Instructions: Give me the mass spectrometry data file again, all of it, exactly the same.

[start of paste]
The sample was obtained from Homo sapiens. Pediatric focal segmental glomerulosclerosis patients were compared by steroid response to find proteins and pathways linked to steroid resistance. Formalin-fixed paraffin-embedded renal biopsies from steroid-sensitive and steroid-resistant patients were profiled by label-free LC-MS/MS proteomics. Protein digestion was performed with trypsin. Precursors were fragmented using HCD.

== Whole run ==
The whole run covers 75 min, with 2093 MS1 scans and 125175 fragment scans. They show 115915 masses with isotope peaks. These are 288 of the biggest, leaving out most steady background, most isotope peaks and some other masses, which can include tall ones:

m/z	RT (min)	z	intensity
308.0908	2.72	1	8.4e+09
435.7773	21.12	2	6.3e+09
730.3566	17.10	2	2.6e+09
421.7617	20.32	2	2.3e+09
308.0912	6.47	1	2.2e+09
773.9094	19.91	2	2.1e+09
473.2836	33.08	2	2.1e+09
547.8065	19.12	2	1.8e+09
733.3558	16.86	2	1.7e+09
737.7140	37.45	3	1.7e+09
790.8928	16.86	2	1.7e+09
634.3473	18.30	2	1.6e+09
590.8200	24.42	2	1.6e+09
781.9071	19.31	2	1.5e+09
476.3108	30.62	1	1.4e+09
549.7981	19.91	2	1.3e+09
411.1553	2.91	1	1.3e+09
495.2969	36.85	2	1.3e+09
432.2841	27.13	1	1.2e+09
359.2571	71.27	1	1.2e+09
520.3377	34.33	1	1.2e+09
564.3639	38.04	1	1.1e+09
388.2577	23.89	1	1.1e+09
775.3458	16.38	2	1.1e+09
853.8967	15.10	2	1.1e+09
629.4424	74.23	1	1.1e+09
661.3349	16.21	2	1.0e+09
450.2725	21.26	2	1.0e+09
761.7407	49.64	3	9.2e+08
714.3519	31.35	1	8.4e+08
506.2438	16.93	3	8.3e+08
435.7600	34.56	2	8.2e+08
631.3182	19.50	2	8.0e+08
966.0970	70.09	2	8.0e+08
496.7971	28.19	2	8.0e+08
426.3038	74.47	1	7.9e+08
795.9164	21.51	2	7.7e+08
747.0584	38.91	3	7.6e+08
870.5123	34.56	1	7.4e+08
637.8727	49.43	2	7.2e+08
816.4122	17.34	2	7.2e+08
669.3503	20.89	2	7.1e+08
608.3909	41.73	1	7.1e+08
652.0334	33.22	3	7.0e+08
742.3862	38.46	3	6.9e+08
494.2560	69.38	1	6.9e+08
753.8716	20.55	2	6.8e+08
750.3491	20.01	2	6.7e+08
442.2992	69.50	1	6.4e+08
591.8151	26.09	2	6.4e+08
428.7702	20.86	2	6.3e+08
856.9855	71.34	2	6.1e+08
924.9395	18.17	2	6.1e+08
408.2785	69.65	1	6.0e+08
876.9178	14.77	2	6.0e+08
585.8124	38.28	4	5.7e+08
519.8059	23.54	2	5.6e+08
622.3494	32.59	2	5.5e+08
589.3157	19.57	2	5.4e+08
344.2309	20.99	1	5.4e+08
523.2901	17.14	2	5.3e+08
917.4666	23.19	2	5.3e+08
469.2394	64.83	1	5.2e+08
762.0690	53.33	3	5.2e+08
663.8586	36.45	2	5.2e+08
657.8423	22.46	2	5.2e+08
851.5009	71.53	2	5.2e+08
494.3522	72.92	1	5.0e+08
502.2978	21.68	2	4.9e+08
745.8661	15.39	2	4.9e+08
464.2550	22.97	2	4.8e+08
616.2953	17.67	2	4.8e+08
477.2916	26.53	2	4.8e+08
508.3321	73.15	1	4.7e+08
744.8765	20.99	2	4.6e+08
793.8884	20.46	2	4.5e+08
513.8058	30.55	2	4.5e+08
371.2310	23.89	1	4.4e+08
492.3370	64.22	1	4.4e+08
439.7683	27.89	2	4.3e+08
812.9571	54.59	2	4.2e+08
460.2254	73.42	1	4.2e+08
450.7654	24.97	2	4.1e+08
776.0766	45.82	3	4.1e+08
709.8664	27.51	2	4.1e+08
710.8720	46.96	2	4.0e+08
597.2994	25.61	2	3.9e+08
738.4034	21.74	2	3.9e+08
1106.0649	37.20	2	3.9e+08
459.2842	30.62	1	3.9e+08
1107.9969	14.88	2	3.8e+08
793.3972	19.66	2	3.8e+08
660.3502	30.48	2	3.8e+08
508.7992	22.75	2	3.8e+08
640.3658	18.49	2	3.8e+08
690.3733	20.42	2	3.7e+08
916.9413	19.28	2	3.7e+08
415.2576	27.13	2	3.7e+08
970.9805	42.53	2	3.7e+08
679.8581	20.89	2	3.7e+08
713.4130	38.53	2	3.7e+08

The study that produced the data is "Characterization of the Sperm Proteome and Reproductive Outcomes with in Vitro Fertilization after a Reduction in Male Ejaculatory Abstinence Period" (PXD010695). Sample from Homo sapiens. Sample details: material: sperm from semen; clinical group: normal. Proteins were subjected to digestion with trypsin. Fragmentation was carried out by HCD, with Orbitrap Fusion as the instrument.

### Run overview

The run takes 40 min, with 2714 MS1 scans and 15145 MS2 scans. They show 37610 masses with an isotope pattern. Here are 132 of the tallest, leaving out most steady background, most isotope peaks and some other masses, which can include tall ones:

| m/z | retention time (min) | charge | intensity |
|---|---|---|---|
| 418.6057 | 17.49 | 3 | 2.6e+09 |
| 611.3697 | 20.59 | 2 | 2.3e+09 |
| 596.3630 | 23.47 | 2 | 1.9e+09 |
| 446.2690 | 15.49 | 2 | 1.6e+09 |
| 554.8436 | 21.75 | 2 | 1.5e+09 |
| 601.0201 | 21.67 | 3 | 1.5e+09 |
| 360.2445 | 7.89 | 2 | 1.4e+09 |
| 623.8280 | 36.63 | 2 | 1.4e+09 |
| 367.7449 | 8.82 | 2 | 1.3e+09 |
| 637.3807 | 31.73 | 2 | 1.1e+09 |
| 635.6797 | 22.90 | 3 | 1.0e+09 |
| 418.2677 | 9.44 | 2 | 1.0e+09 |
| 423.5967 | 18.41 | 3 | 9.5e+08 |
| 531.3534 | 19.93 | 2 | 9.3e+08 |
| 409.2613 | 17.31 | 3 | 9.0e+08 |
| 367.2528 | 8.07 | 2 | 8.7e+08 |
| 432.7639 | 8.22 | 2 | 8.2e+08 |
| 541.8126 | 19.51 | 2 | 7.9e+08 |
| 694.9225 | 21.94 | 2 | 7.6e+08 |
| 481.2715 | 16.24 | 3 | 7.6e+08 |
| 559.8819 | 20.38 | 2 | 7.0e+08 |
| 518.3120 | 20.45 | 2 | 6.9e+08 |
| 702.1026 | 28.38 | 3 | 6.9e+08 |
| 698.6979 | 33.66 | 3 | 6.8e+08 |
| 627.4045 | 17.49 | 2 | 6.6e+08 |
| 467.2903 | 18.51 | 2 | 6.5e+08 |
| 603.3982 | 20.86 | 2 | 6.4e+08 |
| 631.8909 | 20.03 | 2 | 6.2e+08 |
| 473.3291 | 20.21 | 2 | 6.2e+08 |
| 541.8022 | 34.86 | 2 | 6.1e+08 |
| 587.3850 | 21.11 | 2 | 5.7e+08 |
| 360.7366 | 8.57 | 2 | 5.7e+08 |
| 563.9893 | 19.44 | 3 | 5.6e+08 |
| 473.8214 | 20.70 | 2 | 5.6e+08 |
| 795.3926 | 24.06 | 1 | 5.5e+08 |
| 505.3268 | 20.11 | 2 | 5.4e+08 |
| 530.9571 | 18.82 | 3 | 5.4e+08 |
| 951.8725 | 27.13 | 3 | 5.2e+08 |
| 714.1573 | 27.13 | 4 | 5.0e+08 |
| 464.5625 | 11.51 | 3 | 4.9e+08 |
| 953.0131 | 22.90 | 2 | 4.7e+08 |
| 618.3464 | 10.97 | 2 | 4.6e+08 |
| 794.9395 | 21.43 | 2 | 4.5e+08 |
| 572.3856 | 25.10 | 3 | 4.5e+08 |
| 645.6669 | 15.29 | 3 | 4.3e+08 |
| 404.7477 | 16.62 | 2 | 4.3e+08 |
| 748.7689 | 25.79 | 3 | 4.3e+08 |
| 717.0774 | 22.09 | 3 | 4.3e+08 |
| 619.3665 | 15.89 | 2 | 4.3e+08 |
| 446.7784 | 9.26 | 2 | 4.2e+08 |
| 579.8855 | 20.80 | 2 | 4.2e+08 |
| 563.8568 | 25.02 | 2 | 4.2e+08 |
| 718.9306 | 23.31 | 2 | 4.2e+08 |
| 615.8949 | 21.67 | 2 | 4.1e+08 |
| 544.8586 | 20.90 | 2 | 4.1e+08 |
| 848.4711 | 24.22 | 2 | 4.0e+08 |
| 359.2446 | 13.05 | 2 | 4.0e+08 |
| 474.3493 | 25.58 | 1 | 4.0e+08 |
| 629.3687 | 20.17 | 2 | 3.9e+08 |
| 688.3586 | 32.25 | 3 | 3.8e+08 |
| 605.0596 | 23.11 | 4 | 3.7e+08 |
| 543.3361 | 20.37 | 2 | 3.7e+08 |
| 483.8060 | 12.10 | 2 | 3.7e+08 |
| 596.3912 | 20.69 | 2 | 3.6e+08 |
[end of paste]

The sample was obtained from Homo sapiens. Pediatric focal segmental glomerulosclerosis patients were compared by steroid response to find proteins and pathways linked to steroid resistance. Formalin-fixed paraffin-embedded renal biopsies from steroid-sensitive and steroid-resistant patients were profiled by label-free LC-MS/MS proteomics. Protein digestion was performed with trypsin. Precursors were fragmented using HCD.

== Whole run ==
The whole run covers 75 min, with 2093 MS1 scans and 125175 fragment scans. They show 115915 masses with isotope peaks. These are 288 of the biggest, leaving out most steady background, most isotope peaks and some other masses, which can include tall ones:

m/z	RT (min)	z	intensity
308.0908	2.72	1	8.4e+09
435.7773	21.12	2	6.3e+09
730.3566	17.10	2	2.6e+09
421.7617	20.32	2	2.3e+09
308.0912	6.47	1	2.2e+09
773.9094	19.91	2	2.1e+09
473.2836	33.08	2	2.1e+09
547.8065	19.12	2	1.8e+09
733.3558	16.86	2	1.7e+09
737.7140	37.45	3	1.7e+09
790.8928	16.86	2	1.7e+09
634.3473	18.30	2	1.6e+09
590.8200	24.42	2	1.6e+09
781.9071	19.31	2	1.5e+09
476.3108	30.62	1	1.4e+09
549.7981	19.91	2	1.3e+09
411.1553	2.91	1	1.3e+09
495.2969	36.85	2	1.3e+09
432.2841	27.13	1	1.2e+09
359.2571	71.27	1	1.2e+09
520.3377	34.33	1	1.2e+09
564.3639	38.04	1	1.1e+09
388.2577	23.89	1	1.1e+09
775.3458	16.38	2	1.1e+09
853.8967	15.10	2	1.1e+09
629.4424	74.23	1	1.1e+09
661.3349	16.21	2	1.0e+09
450.2725	21.26	2	1.0e+09
761.7407	49.64	3	9.2e+08
714.3519	31.35	1	8.4e+08
506.2438	16.93	3	8.3e+08
435.7600	34.56	2	8.2e+08
631.3182	19.50	2	8.0e+08
966.0970	70.09	2	8.0e+08
496.7971	28.19	2	8.0e+08
426.3038	74.47	1	7.9e+08
795.9164	21.51	2	7.7e+08
747.0584	38.91	3	7.6e+08
870.5123	34.56	1	7.4e+08
637.8727	49.43	2	7.2e+08
816.4122	17.34	2	7.2e+08
669.3503	20.89	2	7.1e+08
608.3909	41.73	1	7.1e+08
652.0334	33.22	3	7.0e+08
742.3862	38.46	3	6.9e+08
494.2560	69.38	1	6.9e+08
753.8716	20.55	2	6.8e+08
750.3491	20.01	2	6.7e+08
442.2992	69.50	1	6.4e+08
591.8151	26.09	2	6.4e+08
428.7702	20.86	2	6.3e+08
856.9855	71.34	2	6.1e+08
924.9395	18.17	2	6.1e+08
408.2785	69.65	1	6.0e+08
876.9178	14.77	2	6.0e+08
585.8124	38.28	4	5.7e+08
519.8059	23.54	2	5.6e+08
622.3494	32.59	2	5.5e+08
589.3157	19.57	2	5.4e+08
344.2309	20.99	1	5.4e+08
523.2901	17.14	2	5.3e+08
917.4666	23.19	2	5.3e+08
469.2394	64.83	1	5.2e+08
762.0690	53.33	3	5.2e+08
663.8586	36.45	2	5.2e+08
657.8423	22.46	2	5.2e+08
851.5009	71.53	2	5.2e+08
494.3522	72.92	1	5.0e+08
502.2978	21.68	2	4.9e+08
745.8661	15.39	2	4.9e+08
464.2550	22.97	2	4.8e+08
616.2953	17.67	2	4.8e+08
477.2916	26.53	2	4.8e+08
508.3321	73.15	1	4.7e+08
744.8765	20.99	2	4.6e+08
793.8884	20.46	2	4.5e+08
513.8058	30.55	2	4.5e+08
371.2310	23.89	1	4.4e+08
492.3370	64.22	1	4.4e+08
439.7683	27.89	2	4.3e+08
812.9571	54.59	2	4.2e+08
460.2254	73.42	1	4.2e+08
450.7654	24.97	2	4.1e+08
776.0766	45.82	3	4.1e+08
709.8664	27.51	2	4.1e+08
710.8720	46.96	2	4.0e+08
597.2994	25.61	2	3.9e+08
738.4034	21.74	2	3.9e+08
1106.0649	37.20	2	3.9e+08
459.2842	30.62	1	3.9e+08
1107.9969	14.88	2	3.8e+08
793.3972	19.66	2	3.8e+08
660.3502	30.48	2	3.8e+08
508.7992	22.75	2	3.8e+08
640.3658	18.49	2	3.8e+08
690.3733	20.42	2	3.7e+08
916.9413	19.28	2	3.7e+08
415.2576	27.13	2	3.7e+08
970.9805	42.53	2	3.7e+08
679.8581	20.89	2	3.7e+08
713.4130	38.53	2	3.7e+08

The study that produced the data is "Characterization of the Sperm Proteome and Reproductive Outcomes with in Vitro Fertilization after a Reduction in Male Ejaculatory Abstinence Period" (PXD010695). Sample from Homo sapiens. Sample details: material: sperm from semen; clinical group: normal. Proteins were subjected to digestion with trypsin. Fragmentation was carried out by HCD, with Orbitrap Fusion as the instrument.

### Run overview

The run takes 40 min, with 2714 MS1 scans and 15145 MS2 scans. They show 37610 masses with an isotope pattern. Here are 132 of the tallest, leaving out most steady background, most isotope peaks and some other masses, which can include tall ones:

| m/z | retention time (min) | charge | intensity |
|---|---|---|---|
| 418.6057 | 17.49 | 3 | 2.6e+09 |
| 611.3697 | 20.59 | 2 | 2.3e+09 |
| 596.3630 | 23.47 | 2 | 1.9e+09 |
| 446.2690 | 15.49 | 2 | 1.6e+09 |
| 554.8436 | 21.75 | 2 | 1.5e+09 |
| 601.0201 | 21.67 | 3 | 1.5e+09 |
| 360.2445 | 7.89 | 2 | 1.4e+09 |
| 623.8280 | 36.63 | 2 | 1.4e+09 |
| 367.7449 | 8.82 | 2 | 1.3e+09 |
| 637.3807 | 31.73 | 2 | 1.1e+09 |
| 635.6797 | 22.90 | 3 | 1.0e+09 |
| 418.2677 | 9.44 | 2 | 1.0e+09 |
| 423.5967 | 18.41 | 3 | 9.5e+08 |
| 531.3534 | 19.93 | 2 | 9.3e+08 |
| 409.2613 | 17.31 | 3 | 9.0e+08 |
| 367.2528 | 8.07 | 2 | 8.7e+08 |
| 432.7639 | 8.22 | 2 | 8.2e+08 |
| 541.8126 | 19.51 | 2 | 7.9e+08 |
| 694.9225 | 21.94 | 2 | 7.6e+08 |
| 481.2715 | 16.24 | 3 | 7.6e+08 |
| 559.8819 | 20.38 | 2 | 7.0e+08 |
| 518.3120 | 20.45 | 2 | 6.9e+08 |
| 702.1026 | 28.38 | 3 | 6.9e+08 |
| 698.6979 | 33.66 | 3 | 6.8e+08 |
| 627.4045 | 17.49 | 2 | 6.6e+08 |
| 467.2903 | 18.51 | 2 | 6.5e+08 |
| 603.3982 | 20.86 | 2 | 6.4e+08 |
| 631.8909 | 20.03 | 2 | 6.2e+08 |
| 473.3291 | 20.21 | 2 | 6.2e+08 |
| 541.8022 | 34.86 | 2 | 6.1e+08 |
| 587.3850 | 21.11 | 2 | 5.7e+08 |
| 360.7366 | 8.57 | 2 | 5.7e+08 |
| 563.9893 | 19.44 | 3 | 5.6e+08 |
| 473.8214 | 20.70 | 2 | 5.6e+08 |
| 795.3926 | 24.06 | 1 | 5.5e+08 |
| 505.3268 | 20.11 | 2 | 5.4e+08 |
| 530.9571 | 18.82 | 3 | 5.4e+08 |
| 951.8725 | 27.13 | 3 | 5.2e+08 |
| 714.1573 | 27.13 | 4 | 5.0e+08 |
| 464.5625 | 11.51 | 3 | 4.9e+08 |
| 953.0131 | 22.90 | 2 | 4.7e+08 |
| 618.3464 | 10.97 | 2 | 4.6e+08 |
| 794.9395 | 21.43 | 2 | 4.5e+08 |
| 572.3856 | 25.10 | 3 | 4.5e+08 |
| 645.6669 | 15.29 | 3 | 4.3e+08 |
| 404.7477 | 16.62 | 2 | 4.3e+08 |
| 748.7689 | 25.79 | 3 | 4.3e+08 |
| 717.0774 | 22.09 | 3 | 4.3e+08 |
| 619.3665 | 15.89 | 2 | 4.3e+08 |
| 446.7784 | 9.26 | 2 | 4.2e+08 |
| 579.8855 | 20.80 | 2 | 4.2e+08 |
| 563.8568 | 25.02 | 2 | 4.2e+08 |
| 718.9306 | 23.31 | 2 | 4.2e+08 |
| 615.8949 | 21.67 | 2 | 4.1e+08 |
| 544.8586 | 20.90 | 2 | 4.1e+08 |
| 848.4711 | 24.22 | 2 | 4.0e+08 |
| 359.2446 | 13.05 | 2 | 4.0e+08 |
| 474.3493 | 25.58 | 1 | 4.0e+08 |
| 629.3687 | 20.17 | 2 | 3.9e+08 |
| 688.3586 | 32.25 | 3 | 3.8e+08 |
| 605.0596 | 23.11 | 4 | 3.7e+08 |
| 543.3361 | 20.37 | 2 | 3.7e+08 |
| 483.8060 | 12.10 | 2 | 3.7e+08 |
| 596.3912 | 20.69 | 2 | 3.6e+08 |